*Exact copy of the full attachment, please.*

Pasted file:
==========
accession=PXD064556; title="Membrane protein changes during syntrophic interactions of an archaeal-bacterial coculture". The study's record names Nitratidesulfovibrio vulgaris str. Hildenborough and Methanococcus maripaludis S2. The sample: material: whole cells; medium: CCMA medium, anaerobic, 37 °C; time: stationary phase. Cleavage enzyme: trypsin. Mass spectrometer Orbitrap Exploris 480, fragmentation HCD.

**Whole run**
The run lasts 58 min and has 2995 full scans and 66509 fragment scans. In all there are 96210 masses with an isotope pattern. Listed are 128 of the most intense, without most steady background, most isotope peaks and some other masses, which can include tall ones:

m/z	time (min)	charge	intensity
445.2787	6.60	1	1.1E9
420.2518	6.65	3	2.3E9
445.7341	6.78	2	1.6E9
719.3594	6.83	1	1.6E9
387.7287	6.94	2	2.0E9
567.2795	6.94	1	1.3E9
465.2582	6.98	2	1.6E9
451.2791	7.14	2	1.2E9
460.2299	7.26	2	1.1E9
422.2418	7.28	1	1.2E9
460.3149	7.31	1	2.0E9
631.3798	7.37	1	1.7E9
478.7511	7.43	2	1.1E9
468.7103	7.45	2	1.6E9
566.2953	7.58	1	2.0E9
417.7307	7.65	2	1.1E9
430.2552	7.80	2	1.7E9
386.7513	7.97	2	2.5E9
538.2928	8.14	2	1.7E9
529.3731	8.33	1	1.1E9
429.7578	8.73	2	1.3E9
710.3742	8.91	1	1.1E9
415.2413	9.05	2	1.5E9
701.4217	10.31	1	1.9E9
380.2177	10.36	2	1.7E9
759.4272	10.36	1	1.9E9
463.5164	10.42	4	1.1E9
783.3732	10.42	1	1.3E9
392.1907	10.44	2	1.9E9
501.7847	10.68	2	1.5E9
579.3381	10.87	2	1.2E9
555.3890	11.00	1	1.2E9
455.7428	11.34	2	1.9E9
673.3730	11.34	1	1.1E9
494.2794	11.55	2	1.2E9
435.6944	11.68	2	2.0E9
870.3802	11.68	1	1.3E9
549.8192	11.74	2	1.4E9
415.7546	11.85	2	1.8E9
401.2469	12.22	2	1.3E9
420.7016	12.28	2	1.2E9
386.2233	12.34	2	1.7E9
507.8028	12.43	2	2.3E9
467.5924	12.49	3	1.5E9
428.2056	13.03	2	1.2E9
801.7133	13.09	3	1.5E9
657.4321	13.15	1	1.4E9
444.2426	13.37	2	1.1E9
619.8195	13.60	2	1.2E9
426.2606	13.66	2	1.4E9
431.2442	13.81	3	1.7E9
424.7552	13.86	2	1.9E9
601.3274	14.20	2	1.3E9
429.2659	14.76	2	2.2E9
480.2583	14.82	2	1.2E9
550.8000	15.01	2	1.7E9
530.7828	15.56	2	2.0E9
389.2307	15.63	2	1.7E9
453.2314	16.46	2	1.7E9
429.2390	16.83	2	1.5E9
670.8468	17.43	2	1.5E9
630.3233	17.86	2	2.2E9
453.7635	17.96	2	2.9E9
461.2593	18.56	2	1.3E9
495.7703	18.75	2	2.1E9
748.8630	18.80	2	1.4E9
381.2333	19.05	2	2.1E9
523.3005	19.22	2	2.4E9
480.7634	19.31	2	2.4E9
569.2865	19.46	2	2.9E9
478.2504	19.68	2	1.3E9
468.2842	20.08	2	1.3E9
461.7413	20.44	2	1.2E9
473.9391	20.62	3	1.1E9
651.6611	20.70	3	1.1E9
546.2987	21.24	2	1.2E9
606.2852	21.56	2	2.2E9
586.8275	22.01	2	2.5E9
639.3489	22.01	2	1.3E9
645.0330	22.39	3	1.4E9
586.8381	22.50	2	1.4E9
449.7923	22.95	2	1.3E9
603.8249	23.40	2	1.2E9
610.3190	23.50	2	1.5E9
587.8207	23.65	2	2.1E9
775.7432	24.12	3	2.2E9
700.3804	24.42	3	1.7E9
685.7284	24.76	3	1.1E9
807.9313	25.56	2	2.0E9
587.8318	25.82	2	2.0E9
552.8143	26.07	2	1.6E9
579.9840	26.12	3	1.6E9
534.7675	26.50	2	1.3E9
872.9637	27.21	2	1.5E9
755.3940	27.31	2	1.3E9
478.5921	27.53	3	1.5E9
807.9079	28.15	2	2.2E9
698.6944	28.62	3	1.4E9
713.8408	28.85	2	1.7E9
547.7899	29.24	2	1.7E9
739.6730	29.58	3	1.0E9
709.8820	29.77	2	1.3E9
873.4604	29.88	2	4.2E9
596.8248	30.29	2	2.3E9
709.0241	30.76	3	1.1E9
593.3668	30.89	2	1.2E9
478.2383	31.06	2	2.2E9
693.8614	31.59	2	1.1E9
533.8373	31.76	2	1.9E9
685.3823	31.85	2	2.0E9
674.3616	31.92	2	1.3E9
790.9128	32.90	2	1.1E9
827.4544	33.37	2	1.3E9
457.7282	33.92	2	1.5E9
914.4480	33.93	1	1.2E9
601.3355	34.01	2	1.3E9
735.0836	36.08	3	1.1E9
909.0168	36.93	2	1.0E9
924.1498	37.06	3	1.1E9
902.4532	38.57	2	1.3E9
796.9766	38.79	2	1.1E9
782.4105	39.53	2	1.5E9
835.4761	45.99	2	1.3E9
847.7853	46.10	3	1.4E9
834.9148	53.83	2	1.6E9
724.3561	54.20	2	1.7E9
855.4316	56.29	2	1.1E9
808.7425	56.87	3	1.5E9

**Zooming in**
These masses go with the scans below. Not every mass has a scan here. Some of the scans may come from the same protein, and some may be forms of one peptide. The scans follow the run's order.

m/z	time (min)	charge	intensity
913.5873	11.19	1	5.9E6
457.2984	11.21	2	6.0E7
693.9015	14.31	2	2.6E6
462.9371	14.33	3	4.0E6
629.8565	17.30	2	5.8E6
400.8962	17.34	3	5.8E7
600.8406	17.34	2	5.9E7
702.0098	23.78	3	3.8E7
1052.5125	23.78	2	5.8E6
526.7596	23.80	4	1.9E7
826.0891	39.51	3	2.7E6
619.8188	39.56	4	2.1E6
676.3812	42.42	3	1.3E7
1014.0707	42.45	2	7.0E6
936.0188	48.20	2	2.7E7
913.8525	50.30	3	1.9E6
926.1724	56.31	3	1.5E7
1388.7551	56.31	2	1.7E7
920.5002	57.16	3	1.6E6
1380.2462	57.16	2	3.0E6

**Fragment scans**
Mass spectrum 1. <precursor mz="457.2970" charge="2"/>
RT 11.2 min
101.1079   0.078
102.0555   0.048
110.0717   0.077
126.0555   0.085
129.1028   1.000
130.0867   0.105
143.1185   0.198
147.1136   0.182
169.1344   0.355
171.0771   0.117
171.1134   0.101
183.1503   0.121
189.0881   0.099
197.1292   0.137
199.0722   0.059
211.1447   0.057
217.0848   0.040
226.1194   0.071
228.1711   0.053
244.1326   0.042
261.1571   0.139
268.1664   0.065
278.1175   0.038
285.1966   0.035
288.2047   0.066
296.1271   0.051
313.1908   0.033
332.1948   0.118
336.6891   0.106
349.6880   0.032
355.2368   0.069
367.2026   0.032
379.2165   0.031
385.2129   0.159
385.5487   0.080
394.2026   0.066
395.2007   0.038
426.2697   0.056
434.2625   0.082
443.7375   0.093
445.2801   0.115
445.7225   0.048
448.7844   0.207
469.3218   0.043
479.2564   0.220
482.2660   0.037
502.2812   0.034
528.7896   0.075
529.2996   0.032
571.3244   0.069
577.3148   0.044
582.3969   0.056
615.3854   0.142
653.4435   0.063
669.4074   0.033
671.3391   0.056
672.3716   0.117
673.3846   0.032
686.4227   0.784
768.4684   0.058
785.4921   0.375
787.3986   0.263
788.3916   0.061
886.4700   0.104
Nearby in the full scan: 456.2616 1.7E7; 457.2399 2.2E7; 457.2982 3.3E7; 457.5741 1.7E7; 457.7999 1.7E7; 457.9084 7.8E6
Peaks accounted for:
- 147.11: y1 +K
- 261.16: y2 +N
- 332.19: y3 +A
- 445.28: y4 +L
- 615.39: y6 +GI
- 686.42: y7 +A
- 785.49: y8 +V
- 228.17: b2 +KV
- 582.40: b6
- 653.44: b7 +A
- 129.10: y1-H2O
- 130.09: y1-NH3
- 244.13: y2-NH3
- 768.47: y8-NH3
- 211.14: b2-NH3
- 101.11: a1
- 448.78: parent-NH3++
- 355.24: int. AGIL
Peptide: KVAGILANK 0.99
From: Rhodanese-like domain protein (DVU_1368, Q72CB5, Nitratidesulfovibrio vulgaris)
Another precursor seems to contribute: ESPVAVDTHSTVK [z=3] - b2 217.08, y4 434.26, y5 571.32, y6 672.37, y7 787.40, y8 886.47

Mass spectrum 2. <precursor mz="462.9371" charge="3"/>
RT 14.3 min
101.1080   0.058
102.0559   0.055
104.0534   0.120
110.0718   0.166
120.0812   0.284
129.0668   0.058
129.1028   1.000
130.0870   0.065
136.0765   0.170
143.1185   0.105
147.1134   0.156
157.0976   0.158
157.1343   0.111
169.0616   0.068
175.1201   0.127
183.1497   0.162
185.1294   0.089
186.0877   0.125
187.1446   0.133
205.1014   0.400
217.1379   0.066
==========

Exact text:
accession=PXD064556; title="Membrane protein changes during syntrophic interactions of an archaeal-bacterial coculture". The study's record names Nitratidesulfovibrio vulgaris str. Hildenborough and Methanococcus maripaludis S2. The sample: material: whole cells; medium: CCMA medium, anaerobic, 37 °C; time: stationary phase. Cleavage enzyme: trypsin. Mass spectrometer Orbitrap Exploris 480, fragmentation HCD.

**Whole run**
The run lasts 58 min and has 2995 full scans and 66509 fragment scans. In all there are 96210 masses with an isotope pattern. Listed are 128 of the most intense, without most steady background, most isotope peaks and some other masses, which can include tall ones:

m/z	time (min)	charge	intensity
445.2787	6.60	1	1.1E9
420.2518	6.65	3	2.3E9
445.7341	6.78	2	1.6E9
719.3594	6.83	1	1.6E9
387.7287	6.94	2	2.0E9
567.2795	6.94	1	1.3E9
465.2582	6.98	2	1.6E9
451.2791	7.14	2	1.2E9
460.2299	7.26	2	1.1E9
422.2418	7.28	1	1.2E9
460.3149	7.31	1	2.0E9
631.3798	7.37	1	1.7E9
478.7511	7.43	2	1.1E9
468.7103	7.45	2	1.6E9
566.2953	7.58	1	2.0E9
417.7307	7.65	2	1.1E9
430.2552	7.80	2	1.7E9
386.7513	7.97	2	2.5E9
538.2928	8.14	2	1.7E9
529.3731	8.33	1	1.1E9
429.7578	8.73	2	1.3E9
710.3742	8.91	1	1.1E9
415.2413	9.05	2	1.5E9
701.4217	10.31	1	1.9E9
380.2177	10.36	2	1.7E9
759.4272	10.36	1	1.9E9
463.5164	10.42	4	1.1E9
783.3732	10.42	1	1.3E9
392.1907	10.44	2	1.9E9
501.7847	10.68	2	1.5E9
579.3381	10.87	2	1.2E9
555.3890	11.00	1	1.2E9
455.7428	11.34	2	1.9E9
673.3730	11.34	1	1.1E9
494.2794	11.55	2	1.2E9
435.6944	11.68	2	2.0E9
870.3802	11.68	1	1.3E9
549.8192	11.74	2	1.4E9
415.7546	11.85	2	1.8E9
401.2469	12.22	2	1.3E9
420.7016	12.28	2	1.2E9
386.2233	12.34	2	1.7E9
507.8028	12.43	2	2.3E9
467.5924	12.49	3	1.5E9
428.2056	13.03	2	1.2E9
801.7133	13.09	3	1.5E9
657.4321	13.15	1	1.4E9
444.2426	13.37	2	1.1E9
619.8195	13.60	2	1.2E9
426.2606	13.66	2	1.4E9
431.2442	13.81	3	1.7E9
424.7552	13.86	2	1.9E9
601.3274	14.20	2	1.3E9
429.2659	14.76	2	2.2E9
480.2583	14.82	2	1.2E9
550.8000	15.01	2	1.7E9
530.7828	15.56	2	2.0E9
389.2307	15.63	2	1.7E9
453.2314	16.46	2	1.7E9
429.2390	16.83	2	1.5E9
670.8468	17.43	2	1.5E9
630.3233	17.86	2	2.2E9
453.7635	17.96	2	2.9E9
461.2593	18.56	2	1.3E9
495.7703	18.75	2	2.1E9
748.8630	18.80	2	1.4E9
381.2333	19.05	2	2.1E9
523.3005	19.22	2	2.4E9
480.7634	19.31	2	2.4E9
569.2865	19.46	2	2.9E9
478.2504	19.68	2	1.3E9
468.2842	20.08	2	1.3E9
461.7413	20.44	2	1.2E9
473.9391	20.62	3	1.1E9
651.6611	20.70	3	1.1E9
546.2987	21.24	2	1.2E9
606.2852	21.56	2	2.2E9
586.8275	22.01	2	2.5E9
639.3489	22.01	2	1.3E9
645.0330	22.39	3	1.4E9
586.8381	22.50	2	1.4E9
449.7923	22.95	2	1.3E9
603.8249	23.40	2	1.2E9
610.3190	23.50	2	1.5E9
587.8207	23.65	2	2.1E9
775.7432	24.12	3	2.2E9
700.3804	24.42	3	1.7E9
685.7284	24.76	3	1.1E9
807.9313	25.56	2	2.0E9
587.8318	25.82	2	2.0E9
552.8143	26.07	2	1.6E9
579.9840	26.12	3	1.6E9
534.7675	26.50	2	1.3E9
872.9637	27.21	2	1.5E9
755.3940	27.31	2	1.3E9
478.5921	27.53	3	1.5E9
807.9079	28.15	2	2.2E9
698.6944	28.62	3	1.4E9
713.8408	28.85	2	1.7E9
547.7899	29.24	2	1.7E9
739.6730	29.58	3	1.0E9
709.8820	29.77	2	1.3E9
873.4604	29.88	2	4.2E9
596.8248	30.29	2	2.3E9
709.0241	30.76	3	1.1E9
593.3668	30.89	2	1.2E9
478.2383	31.06	2	2.2E9
693.8614	31.59	2	1.1E9
533.8373	31.76	2	1.9E9
685.3823	31.85	2	2.0E9
674.3616	31.92	2	1.3E9
790.9128	32.90	2	1.1E9
827.4544	33.37	2	1.3E9
457.7282	33.92	2	1.5E9
914.4480	33.93	1	1.2E9
601.3355	34.01	2	1.3E9
735.0836	36.08	3	1.1E9
909.0168	36.93	2	1.0E9
924.1498	37.06	3	1.1E9
902.4532	38.57	2	1.3E9
796.9766	38.79	2	1.1E9
782.4105	39.53	2	1.5E9
835.4761	45.99	2	1.3E9
847.7853	46.10	3	1.4E9
834.9148	53.83	2	1.6E9
724.3561	54.20	2	1.7E9
855.4316	56.29	2	1.1E9
808.7425	56.87	3	1.5E9

**Zooming in**
These masses go with the scans below. Not every mass has a scan here. Some of the scans may come from the same protein, and some may be forms of one peptide. The scans follow the run's order.

m/z	time (min)	charge	intensity
913.5873	11.19	1	5.9E6
457.2984	11.21	2	6.0E7
693.9015	14.31	2	2.6E6
462.9371	14.33	3	4.0E6
629.8565	17.30	2	5.8E6
400.8962	17.34	3	5.8E7
600.8406	17.34	2	5.9E7
702.0098	23.78	3	3.8E7
1052.5125	23.78	2	5.8E6
526.7596	23.80	4	1.9E7
826.0891	39.51	3	2.7E6
619.8188	39.56	4	2.1E6
676.3812	42.42	3	1.3E7
1014.0707	42.45	2	7.0E6
936.0188	48.20	2	2.7E7
913.8525	50.30	3	1.9E6
926.1724	56.31	3	1.5E7
1388.7551	56.31	2	1.7E7
920.5002	57.16	3	1.6E6
1380.2462	57.16	2	3.0E6

**Fragment scans**
Mass spectrum 1. <precursor mz="457.2970" charge="2"/>
RT 11.2 min
101.1079   0.078
102.0555   0.048
110.0717   0.077
126.0555   0.085
129.1028   1.000
130.0867   0.105
143.1185   0.198
147.1136   0.182
169.1344   0.355
171.0771   0.117
171.1134   0.101
183.1503   0.121
189.0881   0.099
197.1292   0.137
199.0722   0.059
211.1447   0.057
217.0848   0.040
226.1194   0.071
228.1711   0.053
244.1326   0.042
261.1571   0.139
268.1664   0.065
278.1175   0.038
285.1966   0.035
288.2047   0.066
296.1271   0.051
313.1908   0.033
332.1948   0.118
336.6891   0.106
349.6880   0.032
355.2368   0.069
367.2026   0.032
379.2165   0.031
385.2129   0.159
385.5487   0.080
394.2026   0.066
395.2007   0.038
426.2697   0.056
434.2625   0.082
443.7375   0.093
445.2801   0.115
445.7225   0.048
448.7844   0.207
469.3218   0.043
479.2564   0.220
482.2660   0.037
502.2812   0.034
528.7896   0.075
529.2996   0.032
571.3244   0.069
577.3148   0.044
582.3969   0.056
615.3854   0.142
653.4435   0.063
669.4074   0.033
671.3391   0.056
672.3716   0.117
673.3846   0.032
686.4227   0.784
768.4684   0.058
785.4921   0.375
787.3986   0.263
788.3916   0.061
886.4700   0.104
Nearby in the full scan: 456.2616 1.7E7; 457.2399 2.2E7; 457.2982 3.3E7; 457.5741 1.7E7; 457.7999 1.7E7; 457.9084 7.8E6
Peaks accounted for:
- 147.11: y1 +K
- 261.16: y2 +N
- 332.19: y3 +A
- 445.28: y4 +L
- 615.39: y6 +GI
- 686.42: y7 +A
- 785.49: y8 +V
- 228.17: b2 +KV
- 582.40: b6
- 653.44: b7 +A
- 129.10: y1-H2O
- 130.09: y1-NH3
- 244.13: y2-NH3
- 768.47: y8-NH3
- 211.14: b2-NH3
- 101.11: a1
- 448.78: parent-NH3++
- 355.24: int. AGIL
Peptide: KVAGILANK 0.99
From: Rhodanese-like domain protein (DVU_1368, Q72CB5, Nitratidesulfovibrio vulgaris)
Another precursor seems to contribute: ESPVAVDTHSTVK [z=3] - b2 217.08, y4 434.26, y5 571.32, y6 672.37, y7 787.40, y8 886.47

Mass spectrum 2. <precursor mz="462.9371" charge="3"/>
RT 14.3 min
101.1080   0.058
102.0559   0.055
104.0534   0.120
110.0718   0.166
120.0812   0.284
129.0668   0.058
129.1028   1.000
130.0870   0.065
136.0765   0.170
143.1185   0.105
147.1134   0.156
157.0976   0.158
157.1343   0.111
169.0616   0.068
175.1201   0.127
183.1497   0.162
185.1294   0.089
186.0877   0.125
187.1446   0.133
205.1014   0.400
217.1379   0.066